I normally don't recommend that ADY be used without rehydration because someone is likely to think that it is appropriate to use it that way all the time. For normal applications, my advice is to rehydrate it.

Peter

Offline Bob1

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Re: My first attempt
« Reply #53 on: February 25, 2010, 07:39:55 PM »
Thanks Pete, I'll have to try it sometime.

Thanks,

Bob

Offline dms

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Re: My first attempt
« Reply #54 on: February 25, 2010, 09:51:43 PM »
Bob,

Yes, it does work but you have to be careful because using nonrehydrated ADY can really slow down the fermentation process. It is a neat application if you want the dough to last several days longer than usual. Also, if you try to use the dough after say, a couple of days, you are likely to be disappointed because two days of fermentation will not be enough to get a functional dough that will yield a finished crust that has decent flavor and good texture. You can see an example of what I am talking about and where I used ADY in nonrehydrated form at Reply 48 at http://www.pizzamaking.com/forum/index.php/topic,6758.msg64308.html#msg64308. If I were a Papa John's or a Domino's, or any other commissary-based pizza operator who wants to keep deliveries to stores to twice a week, I think I would use the nonrehydrated ADY and instruct workers to allow sufficient time for the dough balls to ferment before using.


You'd get better, more consistent results using lower levels of IDY.  Activity of un-rehydrated ADY varies an awful lot. 

Online Pete-zza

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Re: My first attempt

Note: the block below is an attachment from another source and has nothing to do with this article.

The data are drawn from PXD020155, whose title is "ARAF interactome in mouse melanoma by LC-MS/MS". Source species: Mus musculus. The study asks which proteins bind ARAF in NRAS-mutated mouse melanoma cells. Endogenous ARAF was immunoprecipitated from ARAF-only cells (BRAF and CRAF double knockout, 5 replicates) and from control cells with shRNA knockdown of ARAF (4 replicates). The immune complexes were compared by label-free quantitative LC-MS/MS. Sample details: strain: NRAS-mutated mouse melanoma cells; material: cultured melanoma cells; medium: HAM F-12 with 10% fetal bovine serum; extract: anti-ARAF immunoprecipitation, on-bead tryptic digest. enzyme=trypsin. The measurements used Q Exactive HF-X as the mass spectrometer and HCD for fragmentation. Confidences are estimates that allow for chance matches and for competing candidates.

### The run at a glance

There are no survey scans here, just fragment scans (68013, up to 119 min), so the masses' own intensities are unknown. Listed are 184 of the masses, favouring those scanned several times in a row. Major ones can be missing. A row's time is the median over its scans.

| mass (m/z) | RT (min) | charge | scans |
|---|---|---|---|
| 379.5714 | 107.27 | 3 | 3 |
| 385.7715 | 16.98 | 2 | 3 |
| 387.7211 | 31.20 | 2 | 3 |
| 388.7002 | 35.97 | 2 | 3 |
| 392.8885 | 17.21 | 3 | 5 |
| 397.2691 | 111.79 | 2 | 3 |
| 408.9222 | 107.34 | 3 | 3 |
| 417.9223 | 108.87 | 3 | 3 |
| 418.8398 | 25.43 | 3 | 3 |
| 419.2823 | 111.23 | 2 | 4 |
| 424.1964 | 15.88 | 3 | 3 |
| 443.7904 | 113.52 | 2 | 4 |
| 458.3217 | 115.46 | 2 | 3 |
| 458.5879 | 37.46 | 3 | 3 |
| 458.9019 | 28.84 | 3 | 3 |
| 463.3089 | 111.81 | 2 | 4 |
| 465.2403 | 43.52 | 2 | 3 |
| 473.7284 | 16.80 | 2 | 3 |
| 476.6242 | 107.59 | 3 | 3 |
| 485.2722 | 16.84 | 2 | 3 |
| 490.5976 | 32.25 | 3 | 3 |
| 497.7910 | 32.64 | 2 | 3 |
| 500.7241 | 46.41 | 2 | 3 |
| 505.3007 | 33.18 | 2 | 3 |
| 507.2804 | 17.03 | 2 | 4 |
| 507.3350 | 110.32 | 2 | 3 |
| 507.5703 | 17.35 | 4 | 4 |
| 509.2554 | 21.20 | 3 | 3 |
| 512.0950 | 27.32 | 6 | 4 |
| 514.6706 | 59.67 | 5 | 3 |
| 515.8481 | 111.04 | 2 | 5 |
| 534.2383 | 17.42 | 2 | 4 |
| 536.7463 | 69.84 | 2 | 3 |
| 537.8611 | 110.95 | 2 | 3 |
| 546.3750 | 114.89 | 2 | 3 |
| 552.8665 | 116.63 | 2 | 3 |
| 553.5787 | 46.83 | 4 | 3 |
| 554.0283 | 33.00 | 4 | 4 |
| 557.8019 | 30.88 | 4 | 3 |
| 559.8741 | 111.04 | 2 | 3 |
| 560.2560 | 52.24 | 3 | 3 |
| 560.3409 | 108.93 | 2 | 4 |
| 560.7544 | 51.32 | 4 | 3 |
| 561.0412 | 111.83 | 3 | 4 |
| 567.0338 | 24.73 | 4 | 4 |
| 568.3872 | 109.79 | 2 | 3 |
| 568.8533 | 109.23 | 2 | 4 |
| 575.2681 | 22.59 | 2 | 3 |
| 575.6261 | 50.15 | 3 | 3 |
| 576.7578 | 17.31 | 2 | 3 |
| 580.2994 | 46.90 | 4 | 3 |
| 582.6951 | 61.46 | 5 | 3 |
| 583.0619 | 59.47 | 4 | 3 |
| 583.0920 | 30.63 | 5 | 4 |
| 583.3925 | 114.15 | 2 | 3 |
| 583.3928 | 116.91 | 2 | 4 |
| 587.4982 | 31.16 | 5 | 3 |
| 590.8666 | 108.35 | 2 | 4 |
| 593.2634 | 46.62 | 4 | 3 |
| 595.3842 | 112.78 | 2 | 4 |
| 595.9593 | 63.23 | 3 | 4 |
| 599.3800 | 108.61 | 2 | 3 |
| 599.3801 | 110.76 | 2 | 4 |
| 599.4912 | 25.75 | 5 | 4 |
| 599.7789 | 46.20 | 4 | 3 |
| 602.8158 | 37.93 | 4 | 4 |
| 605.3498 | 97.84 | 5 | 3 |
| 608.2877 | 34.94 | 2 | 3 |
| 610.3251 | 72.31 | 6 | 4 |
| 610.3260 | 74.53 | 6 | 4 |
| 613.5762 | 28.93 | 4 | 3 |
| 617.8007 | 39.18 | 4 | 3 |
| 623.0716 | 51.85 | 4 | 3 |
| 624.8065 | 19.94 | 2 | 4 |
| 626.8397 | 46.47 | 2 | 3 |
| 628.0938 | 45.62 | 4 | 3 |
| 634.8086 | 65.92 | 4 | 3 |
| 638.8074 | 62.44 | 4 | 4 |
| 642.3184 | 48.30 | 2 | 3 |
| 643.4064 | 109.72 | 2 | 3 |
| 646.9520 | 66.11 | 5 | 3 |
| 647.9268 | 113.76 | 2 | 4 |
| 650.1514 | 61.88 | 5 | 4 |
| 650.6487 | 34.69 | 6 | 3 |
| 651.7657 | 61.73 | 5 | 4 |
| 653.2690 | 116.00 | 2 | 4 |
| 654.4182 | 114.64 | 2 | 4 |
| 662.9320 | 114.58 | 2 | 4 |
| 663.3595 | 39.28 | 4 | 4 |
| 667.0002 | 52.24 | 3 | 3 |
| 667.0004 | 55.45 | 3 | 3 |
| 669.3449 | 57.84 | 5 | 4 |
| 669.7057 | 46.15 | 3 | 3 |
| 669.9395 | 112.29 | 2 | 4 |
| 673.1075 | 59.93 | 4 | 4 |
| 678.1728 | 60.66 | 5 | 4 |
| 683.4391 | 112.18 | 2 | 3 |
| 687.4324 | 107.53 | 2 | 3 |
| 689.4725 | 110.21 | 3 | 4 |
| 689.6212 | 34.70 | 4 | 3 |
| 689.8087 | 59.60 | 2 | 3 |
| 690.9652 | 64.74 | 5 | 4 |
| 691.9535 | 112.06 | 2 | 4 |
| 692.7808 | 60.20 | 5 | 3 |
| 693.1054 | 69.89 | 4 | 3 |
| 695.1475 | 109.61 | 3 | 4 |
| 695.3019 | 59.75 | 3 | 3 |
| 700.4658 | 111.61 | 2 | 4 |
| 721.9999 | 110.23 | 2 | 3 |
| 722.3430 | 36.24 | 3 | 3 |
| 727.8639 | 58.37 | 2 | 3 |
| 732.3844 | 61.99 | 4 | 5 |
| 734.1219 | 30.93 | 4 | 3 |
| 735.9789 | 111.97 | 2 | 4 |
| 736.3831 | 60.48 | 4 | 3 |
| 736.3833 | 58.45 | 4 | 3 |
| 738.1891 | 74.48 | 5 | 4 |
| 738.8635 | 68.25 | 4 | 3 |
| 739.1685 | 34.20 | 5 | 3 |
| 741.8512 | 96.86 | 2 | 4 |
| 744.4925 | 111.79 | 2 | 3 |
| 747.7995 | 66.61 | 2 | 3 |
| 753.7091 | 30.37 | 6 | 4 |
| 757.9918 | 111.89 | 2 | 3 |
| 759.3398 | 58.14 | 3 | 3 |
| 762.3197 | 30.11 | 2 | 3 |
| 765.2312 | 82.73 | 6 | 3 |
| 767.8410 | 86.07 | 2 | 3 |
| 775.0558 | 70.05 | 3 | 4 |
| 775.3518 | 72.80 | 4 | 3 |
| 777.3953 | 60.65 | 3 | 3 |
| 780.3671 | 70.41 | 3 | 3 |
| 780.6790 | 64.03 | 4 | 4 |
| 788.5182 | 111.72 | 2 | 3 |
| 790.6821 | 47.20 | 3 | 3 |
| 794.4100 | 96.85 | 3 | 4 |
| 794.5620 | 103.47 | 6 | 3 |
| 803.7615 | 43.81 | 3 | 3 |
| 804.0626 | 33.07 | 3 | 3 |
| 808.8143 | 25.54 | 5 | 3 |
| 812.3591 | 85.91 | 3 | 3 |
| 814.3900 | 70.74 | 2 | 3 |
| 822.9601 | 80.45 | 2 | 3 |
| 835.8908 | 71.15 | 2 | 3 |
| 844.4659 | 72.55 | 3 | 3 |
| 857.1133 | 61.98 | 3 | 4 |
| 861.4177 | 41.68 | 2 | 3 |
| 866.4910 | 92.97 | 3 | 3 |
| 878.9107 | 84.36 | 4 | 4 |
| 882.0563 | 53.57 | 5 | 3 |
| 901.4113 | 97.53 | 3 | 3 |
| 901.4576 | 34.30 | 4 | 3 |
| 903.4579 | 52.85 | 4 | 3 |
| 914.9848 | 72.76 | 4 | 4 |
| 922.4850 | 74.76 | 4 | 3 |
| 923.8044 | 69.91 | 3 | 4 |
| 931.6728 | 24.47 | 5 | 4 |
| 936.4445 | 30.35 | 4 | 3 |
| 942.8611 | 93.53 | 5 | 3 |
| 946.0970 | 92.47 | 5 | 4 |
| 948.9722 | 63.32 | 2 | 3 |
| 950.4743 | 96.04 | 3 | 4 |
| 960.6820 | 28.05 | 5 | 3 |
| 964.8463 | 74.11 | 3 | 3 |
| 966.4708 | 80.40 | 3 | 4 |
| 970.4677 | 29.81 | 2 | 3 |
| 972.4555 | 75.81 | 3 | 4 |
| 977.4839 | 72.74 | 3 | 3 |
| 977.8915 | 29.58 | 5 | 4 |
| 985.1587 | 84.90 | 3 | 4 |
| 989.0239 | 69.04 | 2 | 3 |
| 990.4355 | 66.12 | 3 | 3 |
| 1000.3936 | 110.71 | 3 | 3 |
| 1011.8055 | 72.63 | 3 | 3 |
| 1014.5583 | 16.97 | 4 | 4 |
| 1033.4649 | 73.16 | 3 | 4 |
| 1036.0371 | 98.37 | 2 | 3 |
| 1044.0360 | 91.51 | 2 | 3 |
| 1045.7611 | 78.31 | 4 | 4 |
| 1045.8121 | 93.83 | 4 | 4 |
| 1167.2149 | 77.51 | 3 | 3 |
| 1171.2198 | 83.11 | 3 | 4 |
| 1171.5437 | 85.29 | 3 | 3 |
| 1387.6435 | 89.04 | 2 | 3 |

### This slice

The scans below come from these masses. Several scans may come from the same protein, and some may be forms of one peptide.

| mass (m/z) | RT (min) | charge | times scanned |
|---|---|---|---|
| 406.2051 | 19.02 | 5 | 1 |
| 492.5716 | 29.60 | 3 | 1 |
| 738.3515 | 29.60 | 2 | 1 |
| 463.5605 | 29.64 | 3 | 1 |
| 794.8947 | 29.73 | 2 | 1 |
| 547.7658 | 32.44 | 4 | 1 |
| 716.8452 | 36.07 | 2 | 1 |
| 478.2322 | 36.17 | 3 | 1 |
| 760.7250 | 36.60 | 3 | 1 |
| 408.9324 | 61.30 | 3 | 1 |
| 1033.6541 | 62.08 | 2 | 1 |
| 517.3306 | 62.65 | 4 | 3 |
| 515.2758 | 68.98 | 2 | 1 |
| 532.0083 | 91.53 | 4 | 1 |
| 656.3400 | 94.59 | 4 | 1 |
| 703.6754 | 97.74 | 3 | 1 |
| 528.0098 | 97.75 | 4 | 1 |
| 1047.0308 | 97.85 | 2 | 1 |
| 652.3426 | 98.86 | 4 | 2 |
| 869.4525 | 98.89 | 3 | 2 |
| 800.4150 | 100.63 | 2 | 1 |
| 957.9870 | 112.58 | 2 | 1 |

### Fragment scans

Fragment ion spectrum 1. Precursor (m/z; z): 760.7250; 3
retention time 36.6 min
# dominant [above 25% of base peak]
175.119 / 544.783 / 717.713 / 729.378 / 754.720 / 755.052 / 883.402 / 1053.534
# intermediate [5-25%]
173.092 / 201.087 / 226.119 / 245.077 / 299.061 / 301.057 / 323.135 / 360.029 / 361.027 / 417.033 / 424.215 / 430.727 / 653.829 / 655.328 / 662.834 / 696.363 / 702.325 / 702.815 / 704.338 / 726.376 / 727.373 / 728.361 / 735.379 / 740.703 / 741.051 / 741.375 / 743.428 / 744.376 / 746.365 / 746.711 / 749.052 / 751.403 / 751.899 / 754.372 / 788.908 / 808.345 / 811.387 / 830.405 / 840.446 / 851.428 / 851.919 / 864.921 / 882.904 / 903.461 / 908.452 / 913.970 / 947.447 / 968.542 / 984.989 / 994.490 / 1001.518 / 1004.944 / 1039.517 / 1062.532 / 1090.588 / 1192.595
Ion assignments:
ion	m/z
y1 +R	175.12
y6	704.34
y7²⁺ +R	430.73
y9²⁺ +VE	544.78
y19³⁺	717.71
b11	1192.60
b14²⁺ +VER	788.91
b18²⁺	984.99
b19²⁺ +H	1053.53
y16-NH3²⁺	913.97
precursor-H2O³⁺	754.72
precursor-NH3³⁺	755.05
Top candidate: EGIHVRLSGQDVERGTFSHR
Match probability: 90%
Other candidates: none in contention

« Reply #55 on: February 25, 2010, 10:24:13 PM »
You'd get better, more consistent results using lower levels of IDY.  Activity of un-rehydrated ADY varies an awful lot. 

dms,

Can you elaborate further on the variations that are incident to the use of unrehydrated ADY?

I did try using a small amount of IDY (0.14%), also in the context of a Papa John's clone dough, as described in Reply 2 at http://www.pizzamaking.com/forum/index.php/topic,6758.msg58197.html#msg58197, so your point is something that perhaps ought to be considered. Previously, I had used the unrehydrated ADY in a NY style dough formulation, as described in Reply 35 at http://www.pizzamaking.com/forum/index.php/topic,3985.msg37060.html#msg37060. Both of those experiments were to see what effect the unrehydrated ADY would have on the longevity of the two doughs. As I am sure you know, ADY has more dead yeast cells than IDY, some of which cells "entomb" live yeast cells, so I theorized that it would take longer to penetrate the dead yeast cells to activate the live ADY cells. I did not do enough tests to draw any conclusions other than were reported.

Peter

Offline dms